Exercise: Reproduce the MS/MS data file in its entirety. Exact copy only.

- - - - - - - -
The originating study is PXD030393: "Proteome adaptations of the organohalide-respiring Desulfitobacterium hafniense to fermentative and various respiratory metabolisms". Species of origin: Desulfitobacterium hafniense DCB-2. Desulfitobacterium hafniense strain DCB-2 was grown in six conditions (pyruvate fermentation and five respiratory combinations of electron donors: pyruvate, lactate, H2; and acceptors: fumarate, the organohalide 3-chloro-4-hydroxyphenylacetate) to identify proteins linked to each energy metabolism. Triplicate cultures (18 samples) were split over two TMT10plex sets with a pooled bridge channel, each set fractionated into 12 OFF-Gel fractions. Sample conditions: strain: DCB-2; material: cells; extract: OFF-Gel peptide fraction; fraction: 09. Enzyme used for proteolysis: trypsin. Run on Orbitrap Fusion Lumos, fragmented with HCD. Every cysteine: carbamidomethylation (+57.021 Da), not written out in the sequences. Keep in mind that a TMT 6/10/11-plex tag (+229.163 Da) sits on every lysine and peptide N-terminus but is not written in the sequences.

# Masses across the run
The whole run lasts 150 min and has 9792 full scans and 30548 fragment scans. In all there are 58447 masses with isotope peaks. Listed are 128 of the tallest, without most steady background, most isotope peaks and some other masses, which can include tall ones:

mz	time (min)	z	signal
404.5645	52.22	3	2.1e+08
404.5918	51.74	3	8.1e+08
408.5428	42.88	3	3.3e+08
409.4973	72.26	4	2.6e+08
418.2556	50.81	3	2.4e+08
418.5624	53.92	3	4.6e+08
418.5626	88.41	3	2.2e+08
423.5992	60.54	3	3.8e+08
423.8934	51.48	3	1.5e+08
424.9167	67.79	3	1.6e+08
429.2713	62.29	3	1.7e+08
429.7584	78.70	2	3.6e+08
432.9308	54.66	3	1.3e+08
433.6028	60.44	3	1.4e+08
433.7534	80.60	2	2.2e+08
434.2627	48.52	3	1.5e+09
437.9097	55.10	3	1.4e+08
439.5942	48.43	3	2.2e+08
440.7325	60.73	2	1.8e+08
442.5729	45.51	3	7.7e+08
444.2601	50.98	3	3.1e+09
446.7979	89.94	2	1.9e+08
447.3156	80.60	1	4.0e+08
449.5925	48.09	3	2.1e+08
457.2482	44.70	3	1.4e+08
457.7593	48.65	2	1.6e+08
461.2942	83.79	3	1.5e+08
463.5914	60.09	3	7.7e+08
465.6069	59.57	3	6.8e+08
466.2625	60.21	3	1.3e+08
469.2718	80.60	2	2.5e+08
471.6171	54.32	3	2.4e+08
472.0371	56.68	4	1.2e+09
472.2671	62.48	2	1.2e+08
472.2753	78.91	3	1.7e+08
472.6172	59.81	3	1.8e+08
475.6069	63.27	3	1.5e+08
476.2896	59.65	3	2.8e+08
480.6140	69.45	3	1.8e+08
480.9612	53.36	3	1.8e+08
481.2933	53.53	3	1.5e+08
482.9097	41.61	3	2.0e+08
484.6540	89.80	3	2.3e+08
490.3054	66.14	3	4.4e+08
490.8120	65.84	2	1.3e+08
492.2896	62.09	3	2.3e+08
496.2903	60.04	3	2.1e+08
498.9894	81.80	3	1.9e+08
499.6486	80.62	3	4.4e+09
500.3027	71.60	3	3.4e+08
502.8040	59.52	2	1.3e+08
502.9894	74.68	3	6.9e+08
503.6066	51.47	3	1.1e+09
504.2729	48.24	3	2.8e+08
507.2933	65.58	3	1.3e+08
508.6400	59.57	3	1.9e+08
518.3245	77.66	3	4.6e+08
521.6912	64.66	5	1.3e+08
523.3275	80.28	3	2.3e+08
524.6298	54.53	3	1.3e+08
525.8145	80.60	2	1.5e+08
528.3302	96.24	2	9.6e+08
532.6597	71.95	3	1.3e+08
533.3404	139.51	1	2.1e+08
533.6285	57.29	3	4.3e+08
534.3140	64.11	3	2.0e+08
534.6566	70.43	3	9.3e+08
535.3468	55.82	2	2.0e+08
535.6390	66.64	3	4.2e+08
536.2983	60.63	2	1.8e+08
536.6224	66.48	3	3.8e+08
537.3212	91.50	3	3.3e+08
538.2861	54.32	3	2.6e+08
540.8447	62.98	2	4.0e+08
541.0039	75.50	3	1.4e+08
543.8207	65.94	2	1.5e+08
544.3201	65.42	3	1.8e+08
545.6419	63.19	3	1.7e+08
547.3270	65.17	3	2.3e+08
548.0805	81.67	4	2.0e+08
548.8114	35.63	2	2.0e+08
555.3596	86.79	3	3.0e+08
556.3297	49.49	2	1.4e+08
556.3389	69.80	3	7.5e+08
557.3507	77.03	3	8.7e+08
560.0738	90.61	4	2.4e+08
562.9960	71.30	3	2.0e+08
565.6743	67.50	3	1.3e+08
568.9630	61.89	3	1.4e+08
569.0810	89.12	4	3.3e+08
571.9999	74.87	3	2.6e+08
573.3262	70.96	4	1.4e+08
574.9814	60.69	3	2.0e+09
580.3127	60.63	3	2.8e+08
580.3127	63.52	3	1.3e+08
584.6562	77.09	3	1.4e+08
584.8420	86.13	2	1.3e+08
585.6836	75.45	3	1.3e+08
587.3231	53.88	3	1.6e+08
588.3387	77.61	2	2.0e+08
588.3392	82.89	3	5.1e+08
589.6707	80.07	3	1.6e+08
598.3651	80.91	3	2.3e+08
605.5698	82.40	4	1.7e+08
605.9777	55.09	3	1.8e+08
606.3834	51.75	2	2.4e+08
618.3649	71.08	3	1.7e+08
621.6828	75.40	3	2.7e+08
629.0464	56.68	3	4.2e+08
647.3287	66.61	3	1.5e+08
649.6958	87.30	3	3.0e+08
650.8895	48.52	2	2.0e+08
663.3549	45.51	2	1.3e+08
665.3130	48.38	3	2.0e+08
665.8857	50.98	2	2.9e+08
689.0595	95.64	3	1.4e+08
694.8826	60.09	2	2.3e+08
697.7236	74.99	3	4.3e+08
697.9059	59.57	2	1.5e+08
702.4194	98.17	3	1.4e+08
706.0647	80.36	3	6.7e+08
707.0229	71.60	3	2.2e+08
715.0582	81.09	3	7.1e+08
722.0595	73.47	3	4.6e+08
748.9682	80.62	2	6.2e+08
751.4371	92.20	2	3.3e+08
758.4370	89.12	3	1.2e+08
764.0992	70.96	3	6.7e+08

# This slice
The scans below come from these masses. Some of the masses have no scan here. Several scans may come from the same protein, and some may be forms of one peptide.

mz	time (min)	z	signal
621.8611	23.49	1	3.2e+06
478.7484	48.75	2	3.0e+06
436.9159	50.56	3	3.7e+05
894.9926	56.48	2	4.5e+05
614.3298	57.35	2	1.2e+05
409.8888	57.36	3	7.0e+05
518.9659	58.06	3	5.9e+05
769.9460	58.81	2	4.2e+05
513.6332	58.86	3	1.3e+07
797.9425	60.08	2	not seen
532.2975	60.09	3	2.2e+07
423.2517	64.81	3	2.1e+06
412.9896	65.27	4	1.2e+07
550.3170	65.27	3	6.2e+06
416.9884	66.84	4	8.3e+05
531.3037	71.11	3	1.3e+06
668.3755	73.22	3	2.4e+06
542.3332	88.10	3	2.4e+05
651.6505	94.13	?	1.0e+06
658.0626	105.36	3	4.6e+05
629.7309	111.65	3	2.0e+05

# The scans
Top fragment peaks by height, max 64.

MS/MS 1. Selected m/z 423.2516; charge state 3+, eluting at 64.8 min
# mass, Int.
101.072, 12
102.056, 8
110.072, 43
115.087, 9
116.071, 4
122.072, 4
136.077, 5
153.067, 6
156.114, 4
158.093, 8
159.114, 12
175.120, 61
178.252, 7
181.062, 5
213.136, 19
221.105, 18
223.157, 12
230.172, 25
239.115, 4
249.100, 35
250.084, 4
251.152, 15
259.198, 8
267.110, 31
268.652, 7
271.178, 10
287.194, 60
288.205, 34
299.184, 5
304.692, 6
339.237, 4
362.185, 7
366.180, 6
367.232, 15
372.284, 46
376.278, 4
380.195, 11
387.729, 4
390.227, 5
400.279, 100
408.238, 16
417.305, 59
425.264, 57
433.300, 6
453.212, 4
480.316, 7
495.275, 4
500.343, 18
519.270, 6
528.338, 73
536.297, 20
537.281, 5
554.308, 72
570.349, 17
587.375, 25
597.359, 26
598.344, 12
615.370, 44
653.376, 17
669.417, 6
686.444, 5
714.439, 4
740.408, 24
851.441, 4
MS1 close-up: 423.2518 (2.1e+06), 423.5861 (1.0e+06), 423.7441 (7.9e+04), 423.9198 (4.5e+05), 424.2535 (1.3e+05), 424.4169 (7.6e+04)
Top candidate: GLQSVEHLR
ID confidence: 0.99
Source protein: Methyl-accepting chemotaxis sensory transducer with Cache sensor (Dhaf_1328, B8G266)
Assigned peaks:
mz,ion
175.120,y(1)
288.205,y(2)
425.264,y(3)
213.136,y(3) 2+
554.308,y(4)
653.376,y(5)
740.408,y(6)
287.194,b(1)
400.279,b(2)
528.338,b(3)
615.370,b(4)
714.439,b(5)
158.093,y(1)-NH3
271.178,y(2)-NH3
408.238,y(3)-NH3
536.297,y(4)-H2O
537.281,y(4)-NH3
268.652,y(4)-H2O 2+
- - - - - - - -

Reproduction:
The originating study is PXD030393: "Proteome adaptations of the organohalide-respiring Desulfitobacterium hafniense to fermentative and various respiratory metabolisms". Species of origin: Desulfitobacterium hafniense DCB-2. Desulfitobacterium hafniense strain DCB-2 was grown in six conditions (pyruvate fermentation and five respiratory combinations of electron donors: pyruvate, lactate, H2; and acceptors: fumarate, the organohalide 3-chloro-4-hydroxyphenylacetate) to identify proteins linked to each energy metabolism. Triplicate cultures (18 samples) were split over two TMT10plex sets with a pooled bridge channel, each set fractionated into 12 OFF-Gel fractions. Sample conditions: strain: DCB-2; material: cells; extract: OFF-Gel peptide fraction; fraction: 09. Enzyme used for proteolysis: trypsin. Run on Orbitrap Fusion Lumos, fragmented with HCD. Every cysteine: carbamidomethylation (+57.021 Da), not written out in the sequences. Keep in mind that a TMT 6/10/11-plex tag (+229.163 Da) sits on every lysine and peptide N-terminus but is not written in the sequences.

# Masses across the run
The whole run lasts 150 min and has 9792 full scans and 30548 fragment scans. In all there are 58447 masses with isotope peaks. Listed are 128 of the tallest, without most steady background, most isotope peaks and some other masses, which can include tall ones:

mz	time (min)	z	signal
404.5645	52.22	3	2.1e+08
404.5918	51.74	3	8.1e+08
408.5428	42.88	3	3.3e+08
409.4973	72.26	4	2.6e+08
418.2556	50.81	3	2.4e+08
418.5624	53.92	3	4.6e+08
418.5626	88.41	3	2.2e+08
423.5992	60.54	3	3.8e+08
423.8934	51.48	3	1.5e+08
424.9167	67.79	3	1.6e+08
429.2713	62.29	3	1.7e+08
429.7584	78.70	2	3.6e+08
432.9308	54.66	3	1.3e+08
433.6028	60.44	3	1.4e+08
433.7534	80.60	2	2.2e+08
434.2627	48.52	3	1.5e+09
437.9097	55.10	3	1.4e+08
439.5942	48.43	3	2.2e+08
440.7325	60.73	2	1.8e+08
442.5729	45.51	3	7.7e+08
444.2601	50.98	3	3.1e+09
446.7979	89.94	2	1.9e+08
447.3156	80.60	1	4.0e+08
449.5925	48.09	3	2.1e+08
457.2482	44.70	3	1.4e+08
457.7593	48.65	2	1.6e+08
461.2942	83.79	3	1.5e+08
463.5914	60.09	3	7.7e+08
465.6069	59.57	3	6.8e+08
466.2625	60.21	3	1.3e+08
469.2718	80.60	2	2.5e+08
471.6171	54.32	3	2.4e+08
472.0371	56.68	4	1.2e+09
472.2671	62.48	2	1.2e+08
472.2753	78.91	3	1.7e+08
472.6172	59.81	3	1.8e+08
475.6069	63.27	3	1.5e+08
476.2896	59.65	3	2.8e+08
480.6140	69.45	3	1.8e+08
480.9612	53.36	3	1.8e+08
481.2933	53.53	3	1.5e+08
482.9097	41.61	3	2.0e+08
484.6540	89.80	3	2.3e+08
490.3054	66.14	3	4.4e+08
490.8120	65.84	2	1.3e+08
492.2896	62.09	3	2.3e+08
496.2903	60.04	3	2.1e+08
498.9894	81.80	3	1.9e+08
499.6486	80.62	3	4.4e+09
500.3027	71.60	3	3.4e+08
502.8040	59.52	2	1.3e+08
502.9894	74.68	3	6.9e+08
503.6066	51.47	3	1.1e+09
504.2729	48.24	3	2.8e+08
507.2933	65.58	3	1.3e+08
508.6400	59.57	3	1.9e+08
518.3245	77.66	3	4.6e+08
521.6912	64.66	5	1.3e+08
523.3275	80.28	3	2.3e+08
524.6298	54.53	3	1.3e+08
525.8145	80.60	2	1.5e+08
528.3302	96.24	2	9.6e+08
532.6597	71.95	3	1.3e+08
533.3404	139.51	1	2.1e+08
533.6285	57.29	3	4.3e+08
534.3140	64.11	3	2.0e+08
534.6566	70.43	3	9.3e+08
535.3468	55.82	2	2.0e+08
535.6390	66.64	3	4.2e+08
536.2983	60.63	2	1.8e+08
536.6224	66.48	3	3.8e+08
537.3212	91.50	3	3.3e+08
538.2861	54.32	3	2.6e+08
540.8447	62.98	2	4.0e+08
541.0039	75.50	3	1.4e+08
543.8207	65.94	2	1.5e+08
544.3201	65.42	3	1.8e+08
545.6419	63.19	3	1.7e+08
547.3270	65.17	3	2.3e+08
548.0805	81.67	4	2.0e+08
548.8114	35.63	2	2.0e+08
555.3596	86.79	3	3.0e+08
556.3297	49.49	2	1.4e+08
556.3389	69.80	3	7.5e+08
557.3507	77.03	3	8.7e+08
560.0738	90.61	4	2.4e+08
562.9960	71.30	3	2.0e+08
565.6743	67.50	3	1.3e+08
568.9630	61.89	3	1.4e+08
569.0810	89.12	4	3.3e+08
571.9999	74.87	3	2.6e+08
573.3262	70.96	4	1.4e+08
574.9814	60.69	3	2.0e+09
580.3127	60.63	3	2.8e+08
580.3127	63.52	3	1.3e+08
584.6562	77.09	3	1.4e+08
584.8420	86.13	2	1.3e+08
585.6836	75.45	3	1.3e+08
587.3231	53.88	3	1.6e+08
588.3387	77.61	2	2.0e+08
588.3392	82.89	3	5.1e+08
589.6707	80.07	3	1.6e+08
598.3651	80.91	3	2.3e+08
605.5698	82.40	4	1.7e+08
605.9777	55.09	3	1.8e+08
606.3834	51.75	2	2.4e+08
618.3649	71.08	3	1.7e+08
621.6828	75.40	3	2.7e+08
629.0464	56.68	3	4.2e+08
647.3287	66.61	3	1.5e+08
649.6958	87.30	3	3.0e+08
650.8895	48.52	2	2.0e+08
663.3549	45.51	2	1.3e+08
665.3130	48.38	3	2.0e+08
665.8857	50.98	2	2.9e+08
689.0595	95.64	3	1.4e+08
694.8826	60.09	2	2.3e+08
697.7236	74.99	3	4.3e+08
697.9059	59.57	2	1.5e+08
702.4194	98.17	3	1.4e+08
706.0647	80.36	3	6.7e+08
707.0229	71.60	3	2.2e+08
715.0582	81.09	3	7.1e+08
722.0595	73.47	3	4.6e+08
748.9682	80.62	2	6.2e+08
751.4371	92.20	2	3.3e+08
758.4370	89.12	3	1.2e+08
764.0992	70.96	3	6.7e+08

# This slice
The scans below come from these masses. Some of the masses have no scan here. Several scans may come from the same protein, and some may be forms of one peptide.

mz	time (min)	z	signal
621.8611	23.49	1	3.2e+06
478.7484	48.75	2	3.0e+06
436.9159	50.56	3	3.7e+05
894.9926	56.48	2	4.5e+05
614.3298	57.35	2	1.2e+05
409.8888	57.36	3	7.0e+05
518.9659	58.06	3	5.9e+05
769.9460	58.81	2	4.2e+05
513.6332	58.86	3	1.3e+07
797.9425	60.08	2	not seen
532.2975	60.09	3	2.2e+07
423.2517	64.81	3	2.1e+06
412.9896	65.27	4	1.2e+07
550.3170	65.27	3	6.2e+06
416.9884	66.84	4	8.3e+05
531.3037	71.11	3	1.3e+06
668.3755	73.22	3	2.4e+06
542.3332	88.10	3	2.4e+05
651.6505	94.13	?	1.0e+06
658.0626	105.36	3	4.6e+05
629.7309	111.65	3	2.0e+05

# The scans
Top fragment peaks by height, max 64.

MS/MS 1. Selected m/z 423.2516; charge state 3+, eluting at 64.8 min
# mass, Int.
101.072, 12
102.056, 8
110.072, 43
115.087, 9
116.071, 4
122.072, 4
136.077, 5
153.067, 6
156.114, 4
158.093, 8
159.114, 12
175.120, 61
178.252, 7
181.062, 5
213.136, 19
221.105, 18
223.157, 12
230.172, 25
239.115, 4
249.100, 35
250.084, 4
251.152, 15
259.198, 8
267.110, 31
268.652, 7
271.178, 10
287.194, 60
288.205, 34
299.184, 5
304.692, 6
339.237, 4
362.185, 7
366.180, 6
367.232, 15
372.284, 46
376.278, 4
380.195, 11
387.729, 4
390.227, 5
400.279, 100
408.238, 16
417.305, 59
425.264, 57
433.300, 6
453.212, 4
480.316, 7
495.275, 4
500.343, 18
519.270, 6
528.338, 73
536.297, 20
537.281, 5
554.308, 72
570.349, 17
587.375, 25
597.359, 26
598.344, 12
615.370, 44
653.376, 17
669.417, 6
686.444, 5
714.439, 4
740.408, 24
851.441, 4
MS1 close-up: 423.2518 (2.1e+06), 423.5861 (1.0e+06), 423.7441 (7.9e+04), 423.9198 (4.5e+05), 424.2535 (1.3e+05), 424.4169 (7.6e+04)
Top candidate: GLQSVEHLR
ID confidence: 0.99
Source protein: Methyl-accepting chemotaxis sensory transducer with Cache sensor (Dhaf_1328, B8G266)
Assigned peaks:
mz,ion
175.120,y(1)
288.205,y(2)
425.264,y(3)
213.136,y(3) 2+
554.308,y(4)
653.376,y(5)
740.408,y(6)
287.194,b(1)
400.279,b(2)
528.338,b(3)
615.370,b(4)
714.439,b(5)
158.093,y(1)-NH3
271.178,y(2)-NH3
408.238,y(3)-NH3
536.297,y(4)-H2O
537.281,y(4)-NH3
268.652,y(4)-H2O 2+